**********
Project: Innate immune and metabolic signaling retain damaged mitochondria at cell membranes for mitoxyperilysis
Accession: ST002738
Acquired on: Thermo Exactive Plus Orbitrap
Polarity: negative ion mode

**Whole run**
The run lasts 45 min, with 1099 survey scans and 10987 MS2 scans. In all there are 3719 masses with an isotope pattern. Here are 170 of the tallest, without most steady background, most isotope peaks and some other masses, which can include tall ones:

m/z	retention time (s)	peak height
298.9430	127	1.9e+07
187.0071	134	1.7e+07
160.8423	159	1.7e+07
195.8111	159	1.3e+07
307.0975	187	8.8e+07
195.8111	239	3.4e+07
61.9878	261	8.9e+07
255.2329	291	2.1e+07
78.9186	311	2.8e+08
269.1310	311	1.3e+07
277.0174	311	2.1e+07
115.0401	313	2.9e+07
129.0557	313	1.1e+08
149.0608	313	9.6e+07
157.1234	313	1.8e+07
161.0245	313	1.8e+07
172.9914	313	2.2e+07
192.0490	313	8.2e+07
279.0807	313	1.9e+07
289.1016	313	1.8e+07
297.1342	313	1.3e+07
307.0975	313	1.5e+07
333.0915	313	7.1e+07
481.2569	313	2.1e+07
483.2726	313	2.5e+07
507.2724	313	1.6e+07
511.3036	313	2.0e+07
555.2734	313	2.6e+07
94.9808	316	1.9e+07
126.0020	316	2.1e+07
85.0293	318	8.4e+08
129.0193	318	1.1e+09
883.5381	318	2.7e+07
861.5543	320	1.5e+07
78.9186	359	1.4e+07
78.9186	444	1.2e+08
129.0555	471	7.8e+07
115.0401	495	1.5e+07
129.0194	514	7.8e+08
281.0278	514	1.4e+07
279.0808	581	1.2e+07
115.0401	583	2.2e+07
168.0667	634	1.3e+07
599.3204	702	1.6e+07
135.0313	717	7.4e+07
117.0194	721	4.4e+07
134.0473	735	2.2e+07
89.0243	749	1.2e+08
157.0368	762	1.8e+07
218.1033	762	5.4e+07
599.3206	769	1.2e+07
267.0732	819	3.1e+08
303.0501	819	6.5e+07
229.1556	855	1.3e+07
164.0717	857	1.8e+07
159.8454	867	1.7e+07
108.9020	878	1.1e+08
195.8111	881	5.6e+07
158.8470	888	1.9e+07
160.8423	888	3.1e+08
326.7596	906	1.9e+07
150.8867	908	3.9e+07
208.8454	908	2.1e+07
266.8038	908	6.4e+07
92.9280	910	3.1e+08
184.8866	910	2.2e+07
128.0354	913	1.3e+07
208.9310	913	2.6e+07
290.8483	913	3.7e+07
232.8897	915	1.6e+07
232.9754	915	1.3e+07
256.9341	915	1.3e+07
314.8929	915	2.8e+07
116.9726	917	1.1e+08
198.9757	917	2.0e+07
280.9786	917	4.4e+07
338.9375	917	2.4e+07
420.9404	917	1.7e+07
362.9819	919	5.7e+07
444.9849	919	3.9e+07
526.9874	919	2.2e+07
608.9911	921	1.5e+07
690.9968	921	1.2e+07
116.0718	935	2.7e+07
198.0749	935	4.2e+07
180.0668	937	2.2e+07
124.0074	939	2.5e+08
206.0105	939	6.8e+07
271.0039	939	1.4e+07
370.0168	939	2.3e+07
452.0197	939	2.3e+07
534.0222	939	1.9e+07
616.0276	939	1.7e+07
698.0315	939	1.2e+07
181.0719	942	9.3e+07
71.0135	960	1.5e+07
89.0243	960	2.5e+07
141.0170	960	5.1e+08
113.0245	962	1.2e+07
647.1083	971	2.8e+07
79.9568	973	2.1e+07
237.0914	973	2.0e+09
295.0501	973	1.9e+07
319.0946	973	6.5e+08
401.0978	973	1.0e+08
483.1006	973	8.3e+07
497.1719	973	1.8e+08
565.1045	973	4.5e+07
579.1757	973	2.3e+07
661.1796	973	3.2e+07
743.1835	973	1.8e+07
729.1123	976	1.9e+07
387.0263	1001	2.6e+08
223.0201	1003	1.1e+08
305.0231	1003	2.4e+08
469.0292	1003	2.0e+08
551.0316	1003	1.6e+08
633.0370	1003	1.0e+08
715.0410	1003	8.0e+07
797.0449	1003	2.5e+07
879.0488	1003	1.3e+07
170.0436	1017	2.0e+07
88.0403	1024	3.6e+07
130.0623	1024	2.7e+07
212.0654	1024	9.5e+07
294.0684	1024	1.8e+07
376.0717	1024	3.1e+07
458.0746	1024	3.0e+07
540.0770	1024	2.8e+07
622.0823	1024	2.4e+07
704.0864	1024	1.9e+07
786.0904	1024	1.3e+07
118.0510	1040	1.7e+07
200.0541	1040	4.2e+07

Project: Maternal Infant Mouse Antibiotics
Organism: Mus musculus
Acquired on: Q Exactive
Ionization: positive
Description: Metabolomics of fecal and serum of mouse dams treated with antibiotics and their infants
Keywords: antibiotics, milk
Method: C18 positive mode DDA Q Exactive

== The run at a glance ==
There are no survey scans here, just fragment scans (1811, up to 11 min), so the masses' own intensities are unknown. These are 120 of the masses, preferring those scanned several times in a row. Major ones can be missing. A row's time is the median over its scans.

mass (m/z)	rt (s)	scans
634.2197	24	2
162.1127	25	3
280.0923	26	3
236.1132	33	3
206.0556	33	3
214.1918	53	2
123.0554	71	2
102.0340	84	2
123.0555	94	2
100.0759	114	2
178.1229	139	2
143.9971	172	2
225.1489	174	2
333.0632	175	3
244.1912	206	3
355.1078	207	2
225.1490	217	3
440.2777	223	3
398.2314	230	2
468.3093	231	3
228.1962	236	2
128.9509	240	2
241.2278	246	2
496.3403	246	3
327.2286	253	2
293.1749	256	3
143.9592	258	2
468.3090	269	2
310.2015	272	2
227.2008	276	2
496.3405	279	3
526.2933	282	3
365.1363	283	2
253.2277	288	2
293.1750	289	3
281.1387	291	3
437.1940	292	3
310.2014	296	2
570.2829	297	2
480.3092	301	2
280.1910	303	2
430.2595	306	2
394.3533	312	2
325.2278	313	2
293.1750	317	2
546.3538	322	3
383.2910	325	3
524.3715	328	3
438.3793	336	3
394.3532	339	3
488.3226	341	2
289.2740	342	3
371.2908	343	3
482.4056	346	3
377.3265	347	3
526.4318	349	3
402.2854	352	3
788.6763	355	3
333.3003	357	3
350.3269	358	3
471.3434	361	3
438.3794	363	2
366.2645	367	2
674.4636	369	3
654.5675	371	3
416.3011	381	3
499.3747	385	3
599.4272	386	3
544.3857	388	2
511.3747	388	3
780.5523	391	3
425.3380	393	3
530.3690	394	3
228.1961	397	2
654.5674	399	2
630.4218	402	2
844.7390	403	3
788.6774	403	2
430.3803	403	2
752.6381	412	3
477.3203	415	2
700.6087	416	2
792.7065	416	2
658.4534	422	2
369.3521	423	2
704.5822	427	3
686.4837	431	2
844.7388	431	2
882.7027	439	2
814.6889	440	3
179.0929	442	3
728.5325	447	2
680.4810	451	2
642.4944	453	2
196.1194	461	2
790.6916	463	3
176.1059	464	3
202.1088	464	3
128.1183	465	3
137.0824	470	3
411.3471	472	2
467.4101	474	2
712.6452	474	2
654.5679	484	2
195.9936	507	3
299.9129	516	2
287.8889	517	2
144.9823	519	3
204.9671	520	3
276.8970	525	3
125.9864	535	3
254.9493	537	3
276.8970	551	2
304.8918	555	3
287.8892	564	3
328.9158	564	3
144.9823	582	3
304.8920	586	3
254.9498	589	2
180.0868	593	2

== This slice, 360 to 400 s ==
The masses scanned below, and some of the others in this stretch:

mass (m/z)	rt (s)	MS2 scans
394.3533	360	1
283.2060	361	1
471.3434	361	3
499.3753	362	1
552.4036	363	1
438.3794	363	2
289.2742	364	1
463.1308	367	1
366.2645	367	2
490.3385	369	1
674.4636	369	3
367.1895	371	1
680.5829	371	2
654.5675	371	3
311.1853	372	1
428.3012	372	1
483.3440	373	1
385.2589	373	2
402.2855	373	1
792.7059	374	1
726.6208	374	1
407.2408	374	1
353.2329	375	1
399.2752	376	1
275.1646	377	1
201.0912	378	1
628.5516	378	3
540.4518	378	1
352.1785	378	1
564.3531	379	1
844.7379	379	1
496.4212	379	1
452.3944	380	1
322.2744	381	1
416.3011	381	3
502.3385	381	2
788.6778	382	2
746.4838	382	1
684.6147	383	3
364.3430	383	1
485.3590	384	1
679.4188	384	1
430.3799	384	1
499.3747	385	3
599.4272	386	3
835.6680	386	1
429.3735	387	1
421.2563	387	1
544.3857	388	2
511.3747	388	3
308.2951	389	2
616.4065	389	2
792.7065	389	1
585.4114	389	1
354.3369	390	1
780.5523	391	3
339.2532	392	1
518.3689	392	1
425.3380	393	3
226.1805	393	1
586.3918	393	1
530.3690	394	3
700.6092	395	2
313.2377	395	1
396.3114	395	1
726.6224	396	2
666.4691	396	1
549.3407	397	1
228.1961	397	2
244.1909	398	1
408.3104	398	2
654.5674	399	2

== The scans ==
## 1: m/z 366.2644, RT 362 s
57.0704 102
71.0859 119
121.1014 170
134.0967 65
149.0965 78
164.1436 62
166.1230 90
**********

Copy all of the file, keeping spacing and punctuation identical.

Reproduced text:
Project: Innate immune and metabolic signaling retain damaged mitochondria at cell membranes for mitoxyperilysis
Accession: ST002738
Acquired on: Thermo Exactive Plus Orbitrap
Polarity: negative ion mode

**Whole run**
The run lasts 45 min, with 1099 survey scans and 10987 MS2 scans. In all there are 3719 masses with an isotope pattern. Here are 170 of the tallest, without most steady background, most isotope peaks and some other masses, which can include tall ones:

m/z	retention time (s)	peak height
298.9430	127	1.9e+07
187.0071	134	1.7e+07
160.8423	159	1.7e+07
195.8111	159	1.3e+07
307.0975	187	8.8e+07
195.8111	239	3.4e+07
61.9878	261	8.9e+07
255.2329	291	2.1e+07
78.9186	311	2.8e+08
269.1310	311	1.3e+07
277.0174	311	2.1e+07
115.0401	313	2.9e+07
129.0557	313	1.1e+08
149.0608	313	9.6e+07
157.1234	313	1.8e+07
161.0245	313	1.8e+07
172.9914	313	2.2e+07
192.0490	313	8.2e+07
279.0807	313	1.9e+07
289.1016	313	1.8e+07
297.1342	313	1.3e+07
307.0975	313	1.5e+07
333.0915	313	7.1e+07
481.2569	313	2.1e+07
483.2726	313	2.5e+07
507.2724	313	1.6e+07
511.3036	313	2.0e+07
555.2734	313	2.6e+07
94.9808	316	1.9e+07
126.0020	316	2.1e+07
85.0293	318	8.4e+08
129.0193	318	1.1e+09
883.5381	318	2.7e+07
861.5543	320	1.5e+07
78.9186	359	1.4e+07
78.9186	444	1.2e+08
129.0555	471	7.8e+07
115.0401	495	1.5e+07
129.0194	514	7.8e+08
281.0278	514	1.4e+07
279.0808	581	1.2e+07
115.0401	583	2.2e+07
168.0667	634	1.3e+07
599.3204	702	1.6e+07
135.0313	717	7.4e+07
117.0194	721	4.4e+07
134.0473	735	2.2e+07
89.0243	749	1.2e+08
157.0368	762	1.8e+07
218.1033	762	5.4e+07
599.3206	769	1.2e+07
267.0732	819	3.1e+08
303.0501	819	6.5e+07
229.1556	855	1.3e+07
164.0717	857	1.8e+07
159.8454	867	1.7e+07
108.9020	878	1.1e+08
195.8111	881	5.6e+07
158.8470	888	1.9e+07
160.8423	888	3.1e+08
326.7596	906	1.9e+07
150.8867	908	3.9e+07
208.8454	908	2.1e+07
266.8038	908	6.4e+07
92.9280	910	3.1e+08
184.8866	910	2.2e+07
128.0354	913	1.3e+07
208.9310	913	2.6e+07
290.8483	913	3.7e+07
232.8897	915	1.6e+07
232.9754	915	1.3e+07
256.9341	915	1.3e+07
314.8929	915	2.8e+07
116.9726	917	1.1e+08
198.9757	917	2.0e+07
280.9786	917	4.4e+07
338.9375	917	2.4e+07
420.9404	917	1.7e+07
362.9819	919	5.7e+07
444.9849	919	3.9e+07
526.9874	919	2.2e+07
608.9911	921	1.5e+07
690.9968	921	1.2e+07
116.0718	935	2.7e+07
198.0749	935	4.2e+07
180.0668	937	2.2e+07
124.0074	939	2.5e+08
206.0105	939	6.8e+07
271.0039	939	1.4e+07
370.0168	939	2.3e+07
452.0197	939	2.3e+07
534.0222	939	1.9e+07
616.0276	939	1.7e+07
698.0315	939	1.2e+07
181.0719	942	9.3e+07
71.0135	960	1.5e+07
89.0243	960	2.5e+07
141.0170	960	5.1e+08
113.0245	962	1.2e+07
647.1083	971	2.8e+07
79.9568	973	2.1e+07
237.0914	973	2.0e+09
295.0501	973	1.9e+07
319.0946	973	6.5e+08
401.0978	973	1.0e+08
483.1006	973	8.3e+07
497.1719	973	1.8e+08
565.1045	973	4.5e+07
579.1757	973	2.3e+07
661.1796	973	3.2e+07
743.1835	973	1.8e+07
729.1123	976	1.9e+07
387.0263	1001	2.6e+08
223.0201	1003	1.1e+08
305.0231	1003	2.4e+08
469.0292	1003	2.0e+08
551.0316	1003	1.6e+08
633.0370	1003	1.0e+08
715.0410	1003	8.0e+07
797.0449	1003	2.5e+07
879.0488	1003	1.3e+07
170.0436	1017	2.0e+07
88.0403	1024	3.6e+07
130.0623	1024	2.7e+07
212.0654	1024	9.5e+07
294.0684	1024	1.8e+07
376.0717	1024	3.1e+07
458.0746	1024	3.0e+07
540.0770	1024	2.8e+07
622.0823	1024	2.4e+07
704.0864	1024	1.9e+07
786.0904	1024	1.3e+07
118.0510	1040	1.7e+07
200.0541	1040	4.2e+07

Project: Maternal Infant Mouse Antibiotics
Organism: Mus musculus
Acquired on: Q Exactive
Ionization: positive
Description: Metabolomics of fecal and serum of mouse dams treated with antibiotics and their infants
Keywords: antibiotics, milk
Method: C18 positive mode DDA Q Exactive

== The run at a glance ==
There are no survey scans here, just fragment scans (1811, up to 11 min), so the masses' own intensities are unknown. These are 120 of the masses, preferring those scanned several times in a row. Major ones can be missing. A row's time is the median over its scans.

mass (m/z)	rt (s)	scans
634.2197	24	2
162.1127	25	3
280.0923	26	3
236.1132	33	3
206.0556	33	3
214.1918	53	2
123.0554	71	2
102.0340	84	2
123.0555	94	2
100.0759	114	2
178.1229	139	2
143.9971	172	2
225.1489	174	2
333.0632	175	3
244.1912	206	3
355.1078	207	2
225.1490	217	3
440.2777	223	3
398.2314	230	2
468.3093	231	3
228.1962	236	2
128.9509	240	2
241.2278	246	2
496.3403	246	3
327.2286	253	2
293.1749	256	3
143.9592	258	2
468.3090	269	2
310.2015	272	2
227.2008	276	2
496.3405	279	3
526.2933	282	3
365.1363	283	2
253.2277	288	2
293.1750	289	3
281.1387	291	3
437.1940	292	3
310.2014	296	2
570.2829	297	2
480.3092	301	2
280.1910	303	2
430.2595	306	2
394.3533	312	2
325.2278	313	2
293.1750	317	2
546.3538	322	3
383.2910	325	3
524.3715	328	3
438.3793	336	3
394.3532	339	3
488.3226	341	2
289.2740	342	3
371.2908	343	3
482.4056	346	3
377.3265	347	3
526.4318	349	3
402.2854	352	3
788.6763	355	3
333.3003	357	3
350.3269	358	3
471.3434	361	3
438.3794	363	2
366.2645	367	2
674.4636	369	3
654.5675	371	3
416.3011	381	3
499.3747	385	3
599.4272	386	3
544.3857	388	2
511.3747	388	3
780.5523	391	3
425.3380	393	3
530.3690	394	3
228.1961	397	2
654.5674	399	2
630.4218	402	2
844.7390	403	3
788.6774	403	2
430.3803	403	2
752.6381	412	3
477.3203	415	2
700.6087	416	2
792.7065	416	2
658.4534	422	2
369.3521	423	2
704.5822	427	3
686.4837	431	2
844.7388	431	2
882.7027	439	2
814.6889	440	3
179.0929	442	3
728.5325	447	2
680.4810	451	2
642.4944	453	2
196.1194	461	2
790.6916	463	3
176.1059	464	3
202.1088	464	3
128.1183	465	3
137.0824	470	3
411.3471	472	2
467.4101	474	2
712.6452	474	2
654.5679	484	2
195.9936	507	3
299.9129	516	2
287.8889	517	2
144.9823	519	3
204.9671	520	3
276.8970	525	3
125.9864	535	3
254.9493	537	3
276.8970	551	2
304.8918	555	3
287.8892	564	3
328.9158	564	3
144.9823	582	3
304.8920	586	3
254.9498	589	2
180.0868	593	2

== This slice, 360 to 400 s ==
The masses scanned below, and some of the others in this stretch:

mass (m/z)	rt (s)	MS2 scans
394.3533	360	1
283.2060	361	1
471.3434	361	3
499.3753	362	1
552.4036	363	1
438.3794	363	2
289.2742	364	1
463.1308	367	1
366.2645	367	2
490.3385	369	1
674.4636	369	3
367.1895	371	1
680.5829	371	2
654.5675	371	3
311.1853	372	1
428.3012	372	1
483.3440	373	1
385.2589	373	2
402.2855	373	1
792.7059	374	1
726.6208	374	1
407.2408	374	1
353.2329	375	1
399.2752	376	1
275.1646	377	1
201.0912	378	1
628.5516	378	3
540.4518	378	1
352.1785	378	1
564.3531	379	1
844.7379	379	1
496.4212	379	1
452.3944	380	1
322.2744	381	1
416.3011	381	3
502.3385	381	2
788.6778	382	2
746.4838	382	1
684.6147	383	3
364.3430	383	1
485.3590	384	1
679.4188	384	1
430.3799	384	1
499.3747	385	3
599.4272	386	3
835.6680	386	1
429.3735	387	1
421.2563	387	1
544.3857	388	2
511.3747	388	3
308.2951	389	2
616.4065	389	2
792.7065	389	1
585.4114	389	1
354.3369	390	1
780.5523	391	3
339.2532	392	1
518.3689	392	1
425.3380	393	3
226.1805	393	1
586.3918	393	1
530.3690	394	3
700.6092	395	2
313.2377	395	1
396.3114	395	1
726.6224	396	2
666.4691	396	1
549.3407	397	1
228.1961	397	2
244.1909	398	1
408.3104	398	2
654.5674	399	2

== The scans ==
## 1: m/z 366.2644, RT 362 s
57.0704 102
71.0859 119
121.1014 170
134.0967 65
149.0965 78
164.1436 62
166.1230 90